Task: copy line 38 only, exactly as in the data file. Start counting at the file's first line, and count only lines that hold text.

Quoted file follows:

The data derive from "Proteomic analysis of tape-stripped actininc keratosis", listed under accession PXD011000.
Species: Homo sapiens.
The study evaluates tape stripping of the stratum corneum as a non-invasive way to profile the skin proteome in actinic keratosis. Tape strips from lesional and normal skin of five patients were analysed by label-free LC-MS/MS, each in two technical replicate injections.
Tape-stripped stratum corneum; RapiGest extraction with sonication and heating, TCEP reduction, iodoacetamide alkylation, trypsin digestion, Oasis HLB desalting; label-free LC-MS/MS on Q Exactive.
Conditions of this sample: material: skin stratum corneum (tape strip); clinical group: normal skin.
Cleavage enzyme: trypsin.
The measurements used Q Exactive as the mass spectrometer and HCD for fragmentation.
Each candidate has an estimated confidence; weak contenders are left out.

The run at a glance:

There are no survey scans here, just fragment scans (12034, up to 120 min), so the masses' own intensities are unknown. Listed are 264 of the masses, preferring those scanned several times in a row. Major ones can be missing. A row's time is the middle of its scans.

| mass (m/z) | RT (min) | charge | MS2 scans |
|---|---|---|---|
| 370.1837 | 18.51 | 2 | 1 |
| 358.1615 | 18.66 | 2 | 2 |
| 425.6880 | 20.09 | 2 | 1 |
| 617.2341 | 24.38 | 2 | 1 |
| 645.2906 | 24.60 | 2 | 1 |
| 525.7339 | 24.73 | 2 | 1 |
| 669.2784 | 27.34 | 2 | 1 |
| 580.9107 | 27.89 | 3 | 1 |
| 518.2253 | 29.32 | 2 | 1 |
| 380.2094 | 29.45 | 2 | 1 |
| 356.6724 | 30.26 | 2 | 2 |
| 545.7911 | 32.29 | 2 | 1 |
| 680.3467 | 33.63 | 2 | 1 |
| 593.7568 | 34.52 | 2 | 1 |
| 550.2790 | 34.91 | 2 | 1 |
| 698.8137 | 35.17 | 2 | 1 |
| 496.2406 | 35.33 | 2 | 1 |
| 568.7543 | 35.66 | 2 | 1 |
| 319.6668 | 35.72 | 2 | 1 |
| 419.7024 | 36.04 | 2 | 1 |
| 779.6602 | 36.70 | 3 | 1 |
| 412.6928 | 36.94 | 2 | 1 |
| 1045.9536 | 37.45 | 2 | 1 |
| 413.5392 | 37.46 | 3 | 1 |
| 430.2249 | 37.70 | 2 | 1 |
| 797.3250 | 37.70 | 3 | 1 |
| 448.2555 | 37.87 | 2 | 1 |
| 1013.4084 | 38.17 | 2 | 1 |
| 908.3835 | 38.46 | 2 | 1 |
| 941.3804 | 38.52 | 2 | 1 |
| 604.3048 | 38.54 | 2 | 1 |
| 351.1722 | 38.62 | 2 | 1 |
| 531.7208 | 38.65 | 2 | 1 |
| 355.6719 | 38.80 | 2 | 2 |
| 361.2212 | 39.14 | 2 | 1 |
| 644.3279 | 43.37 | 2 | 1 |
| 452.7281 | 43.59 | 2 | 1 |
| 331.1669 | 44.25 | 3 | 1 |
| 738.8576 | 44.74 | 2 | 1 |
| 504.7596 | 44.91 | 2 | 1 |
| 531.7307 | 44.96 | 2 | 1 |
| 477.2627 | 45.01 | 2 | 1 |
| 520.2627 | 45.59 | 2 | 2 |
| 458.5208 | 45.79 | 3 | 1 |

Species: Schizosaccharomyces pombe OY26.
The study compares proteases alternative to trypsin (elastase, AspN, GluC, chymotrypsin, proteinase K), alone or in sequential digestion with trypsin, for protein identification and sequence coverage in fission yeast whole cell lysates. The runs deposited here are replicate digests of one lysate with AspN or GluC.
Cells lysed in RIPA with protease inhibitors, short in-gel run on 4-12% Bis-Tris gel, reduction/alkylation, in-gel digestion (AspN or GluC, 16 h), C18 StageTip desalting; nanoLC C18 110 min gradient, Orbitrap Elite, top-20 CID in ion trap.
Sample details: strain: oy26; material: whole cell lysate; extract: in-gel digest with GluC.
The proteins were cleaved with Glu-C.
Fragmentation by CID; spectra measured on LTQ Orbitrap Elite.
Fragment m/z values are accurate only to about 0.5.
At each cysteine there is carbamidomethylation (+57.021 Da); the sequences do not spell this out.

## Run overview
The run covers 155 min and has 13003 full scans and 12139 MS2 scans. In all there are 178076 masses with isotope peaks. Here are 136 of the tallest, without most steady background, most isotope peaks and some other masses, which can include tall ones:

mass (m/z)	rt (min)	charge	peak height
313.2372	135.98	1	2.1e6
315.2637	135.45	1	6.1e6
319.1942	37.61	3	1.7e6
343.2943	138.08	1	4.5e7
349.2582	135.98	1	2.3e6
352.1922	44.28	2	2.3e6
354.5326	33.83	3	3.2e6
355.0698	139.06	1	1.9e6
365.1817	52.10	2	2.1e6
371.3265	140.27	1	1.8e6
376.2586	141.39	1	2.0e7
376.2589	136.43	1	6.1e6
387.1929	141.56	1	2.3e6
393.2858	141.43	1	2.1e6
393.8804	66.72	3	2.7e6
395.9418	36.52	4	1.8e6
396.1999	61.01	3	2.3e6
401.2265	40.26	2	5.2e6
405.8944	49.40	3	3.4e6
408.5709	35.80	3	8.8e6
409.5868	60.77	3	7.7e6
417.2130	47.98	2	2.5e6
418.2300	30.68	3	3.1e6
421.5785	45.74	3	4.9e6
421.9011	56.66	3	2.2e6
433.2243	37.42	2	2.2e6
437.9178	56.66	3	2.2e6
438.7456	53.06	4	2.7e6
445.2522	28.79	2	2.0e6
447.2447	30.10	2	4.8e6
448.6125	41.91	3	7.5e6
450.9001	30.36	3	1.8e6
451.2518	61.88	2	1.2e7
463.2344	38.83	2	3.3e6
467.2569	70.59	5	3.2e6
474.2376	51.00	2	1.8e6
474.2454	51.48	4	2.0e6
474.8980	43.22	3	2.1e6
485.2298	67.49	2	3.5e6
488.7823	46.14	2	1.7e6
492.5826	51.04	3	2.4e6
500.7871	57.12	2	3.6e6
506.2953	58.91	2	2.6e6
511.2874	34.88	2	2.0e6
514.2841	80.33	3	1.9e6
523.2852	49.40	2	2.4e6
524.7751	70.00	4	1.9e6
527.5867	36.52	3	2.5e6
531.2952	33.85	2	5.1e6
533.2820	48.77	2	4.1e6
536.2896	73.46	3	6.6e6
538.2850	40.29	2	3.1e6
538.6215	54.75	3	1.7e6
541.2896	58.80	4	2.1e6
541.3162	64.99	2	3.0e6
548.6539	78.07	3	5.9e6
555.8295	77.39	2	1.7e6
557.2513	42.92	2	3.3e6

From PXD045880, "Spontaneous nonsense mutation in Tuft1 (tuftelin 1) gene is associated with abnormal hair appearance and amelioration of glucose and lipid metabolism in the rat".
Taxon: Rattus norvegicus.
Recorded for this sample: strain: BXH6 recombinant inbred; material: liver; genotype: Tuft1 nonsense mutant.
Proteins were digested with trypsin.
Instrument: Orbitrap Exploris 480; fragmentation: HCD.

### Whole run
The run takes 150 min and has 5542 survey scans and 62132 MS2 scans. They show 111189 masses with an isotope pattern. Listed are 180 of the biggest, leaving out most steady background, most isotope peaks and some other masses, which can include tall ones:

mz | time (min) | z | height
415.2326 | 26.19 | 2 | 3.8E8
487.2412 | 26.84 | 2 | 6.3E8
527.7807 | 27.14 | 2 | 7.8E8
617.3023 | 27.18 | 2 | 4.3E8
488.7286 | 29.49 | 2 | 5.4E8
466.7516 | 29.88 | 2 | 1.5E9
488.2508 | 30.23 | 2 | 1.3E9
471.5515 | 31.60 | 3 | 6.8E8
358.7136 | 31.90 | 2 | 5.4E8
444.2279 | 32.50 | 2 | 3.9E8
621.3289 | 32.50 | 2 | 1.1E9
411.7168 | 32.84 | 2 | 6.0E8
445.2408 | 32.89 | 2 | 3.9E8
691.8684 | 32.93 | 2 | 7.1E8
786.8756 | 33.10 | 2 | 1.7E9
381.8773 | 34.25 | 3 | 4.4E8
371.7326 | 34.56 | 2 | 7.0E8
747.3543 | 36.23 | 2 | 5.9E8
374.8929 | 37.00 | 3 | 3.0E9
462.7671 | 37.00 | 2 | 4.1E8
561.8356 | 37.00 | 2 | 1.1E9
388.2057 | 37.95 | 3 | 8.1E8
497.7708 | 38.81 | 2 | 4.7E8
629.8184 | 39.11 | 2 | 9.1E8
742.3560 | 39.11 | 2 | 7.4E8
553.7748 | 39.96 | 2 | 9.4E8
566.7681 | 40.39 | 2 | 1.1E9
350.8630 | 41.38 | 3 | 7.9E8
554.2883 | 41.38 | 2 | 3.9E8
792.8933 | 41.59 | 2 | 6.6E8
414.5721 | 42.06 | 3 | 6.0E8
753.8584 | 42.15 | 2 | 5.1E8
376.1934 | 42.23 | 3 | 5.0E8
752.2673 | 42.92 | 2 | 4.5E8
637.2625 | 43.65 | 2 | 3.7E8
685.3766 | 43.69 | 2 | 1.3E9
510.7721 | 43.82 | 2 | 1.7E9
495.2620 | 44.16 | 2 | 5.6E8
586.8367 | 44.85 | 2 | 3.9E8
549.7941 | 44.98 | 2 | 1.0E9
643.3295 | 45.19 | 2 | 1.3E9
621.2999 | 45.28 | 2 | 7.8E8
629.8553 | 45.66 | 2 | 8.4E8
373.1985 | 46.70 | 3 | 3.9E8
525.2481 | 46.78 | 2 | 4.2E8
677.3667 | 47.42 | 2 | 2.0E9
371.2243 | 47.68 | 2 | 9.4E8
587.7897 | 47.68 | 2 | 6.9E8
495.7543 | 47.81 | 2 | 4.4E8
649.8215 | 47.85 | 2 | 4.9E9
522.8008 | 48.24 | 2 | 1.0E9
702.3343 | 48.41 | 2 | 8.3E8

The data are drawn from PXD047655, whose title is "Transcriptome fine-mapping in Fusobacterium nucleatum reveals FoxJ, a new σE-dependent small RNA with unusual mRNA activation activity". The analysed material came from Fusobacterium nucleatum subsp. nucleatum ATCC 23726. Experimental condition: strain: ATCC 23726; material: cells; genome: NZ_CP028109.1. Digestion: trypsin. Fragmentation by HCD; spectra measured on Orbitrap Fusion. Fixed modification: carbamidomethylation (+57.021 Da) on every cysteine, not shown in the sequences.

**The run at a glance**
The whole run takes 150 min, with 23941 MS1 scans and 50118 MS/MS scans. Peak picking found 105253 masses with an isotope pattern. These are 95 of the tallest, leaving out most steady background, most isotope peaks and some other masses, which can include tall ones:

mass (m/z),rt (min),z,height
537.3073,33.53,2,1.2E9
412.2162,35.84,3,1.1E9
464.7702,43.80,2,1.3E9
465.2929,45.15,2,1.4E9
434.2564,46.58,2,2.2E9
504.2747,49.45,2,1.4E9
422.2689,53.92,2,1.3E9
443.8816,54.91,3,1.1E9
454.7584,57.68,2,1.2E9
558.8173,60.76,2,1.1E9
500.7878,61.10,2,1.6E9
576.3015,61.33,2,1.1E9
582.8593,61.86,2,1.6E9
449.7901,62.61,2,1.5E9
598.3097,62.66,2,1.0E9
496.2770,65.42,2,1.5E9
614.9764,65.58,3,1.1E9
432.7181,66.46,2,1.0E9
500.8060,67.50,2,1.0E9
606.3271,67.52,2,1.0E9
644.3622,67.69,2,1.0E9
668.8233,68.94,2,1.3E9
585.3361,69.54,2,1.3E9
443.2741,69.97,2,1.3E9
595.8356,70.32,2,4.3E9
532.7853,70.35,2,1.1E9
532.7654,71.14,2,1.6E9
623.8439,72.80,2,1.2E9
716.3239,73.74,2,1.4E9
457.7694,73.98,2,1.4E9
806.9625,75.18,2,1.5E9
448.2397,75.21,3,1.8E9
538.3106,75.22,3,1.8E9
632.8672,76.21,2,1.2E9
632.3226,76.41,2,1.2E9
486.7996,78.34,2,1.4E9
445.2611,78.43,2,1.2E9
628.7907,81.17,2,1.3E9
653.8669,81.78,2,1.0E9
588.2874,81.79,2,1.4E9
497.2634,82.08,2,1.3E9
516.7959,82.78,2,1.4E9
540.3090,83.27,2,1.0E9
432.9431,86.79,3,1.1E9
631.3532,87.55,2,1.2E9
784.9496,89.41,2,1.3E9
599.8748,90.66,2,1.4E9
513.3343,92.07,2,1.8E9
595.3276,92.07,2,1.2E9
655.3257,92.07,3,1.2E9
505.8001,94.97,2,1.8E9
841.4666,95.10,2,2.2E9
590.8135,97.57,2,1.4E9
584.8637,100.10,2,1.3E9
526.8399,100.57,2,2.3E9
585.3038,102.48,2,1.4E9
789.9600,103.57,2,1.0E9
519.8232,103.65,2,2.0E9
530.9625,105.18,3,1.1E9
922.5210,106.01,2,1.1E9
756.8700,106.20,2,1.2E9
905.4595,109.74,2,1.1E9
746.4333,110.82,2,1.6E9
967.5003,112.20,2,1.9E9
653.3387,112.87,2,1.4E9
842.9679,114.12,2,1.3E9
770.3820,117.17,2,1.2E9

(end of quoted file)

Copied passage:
| 797.3250 | 37.70 | 3 | 1 |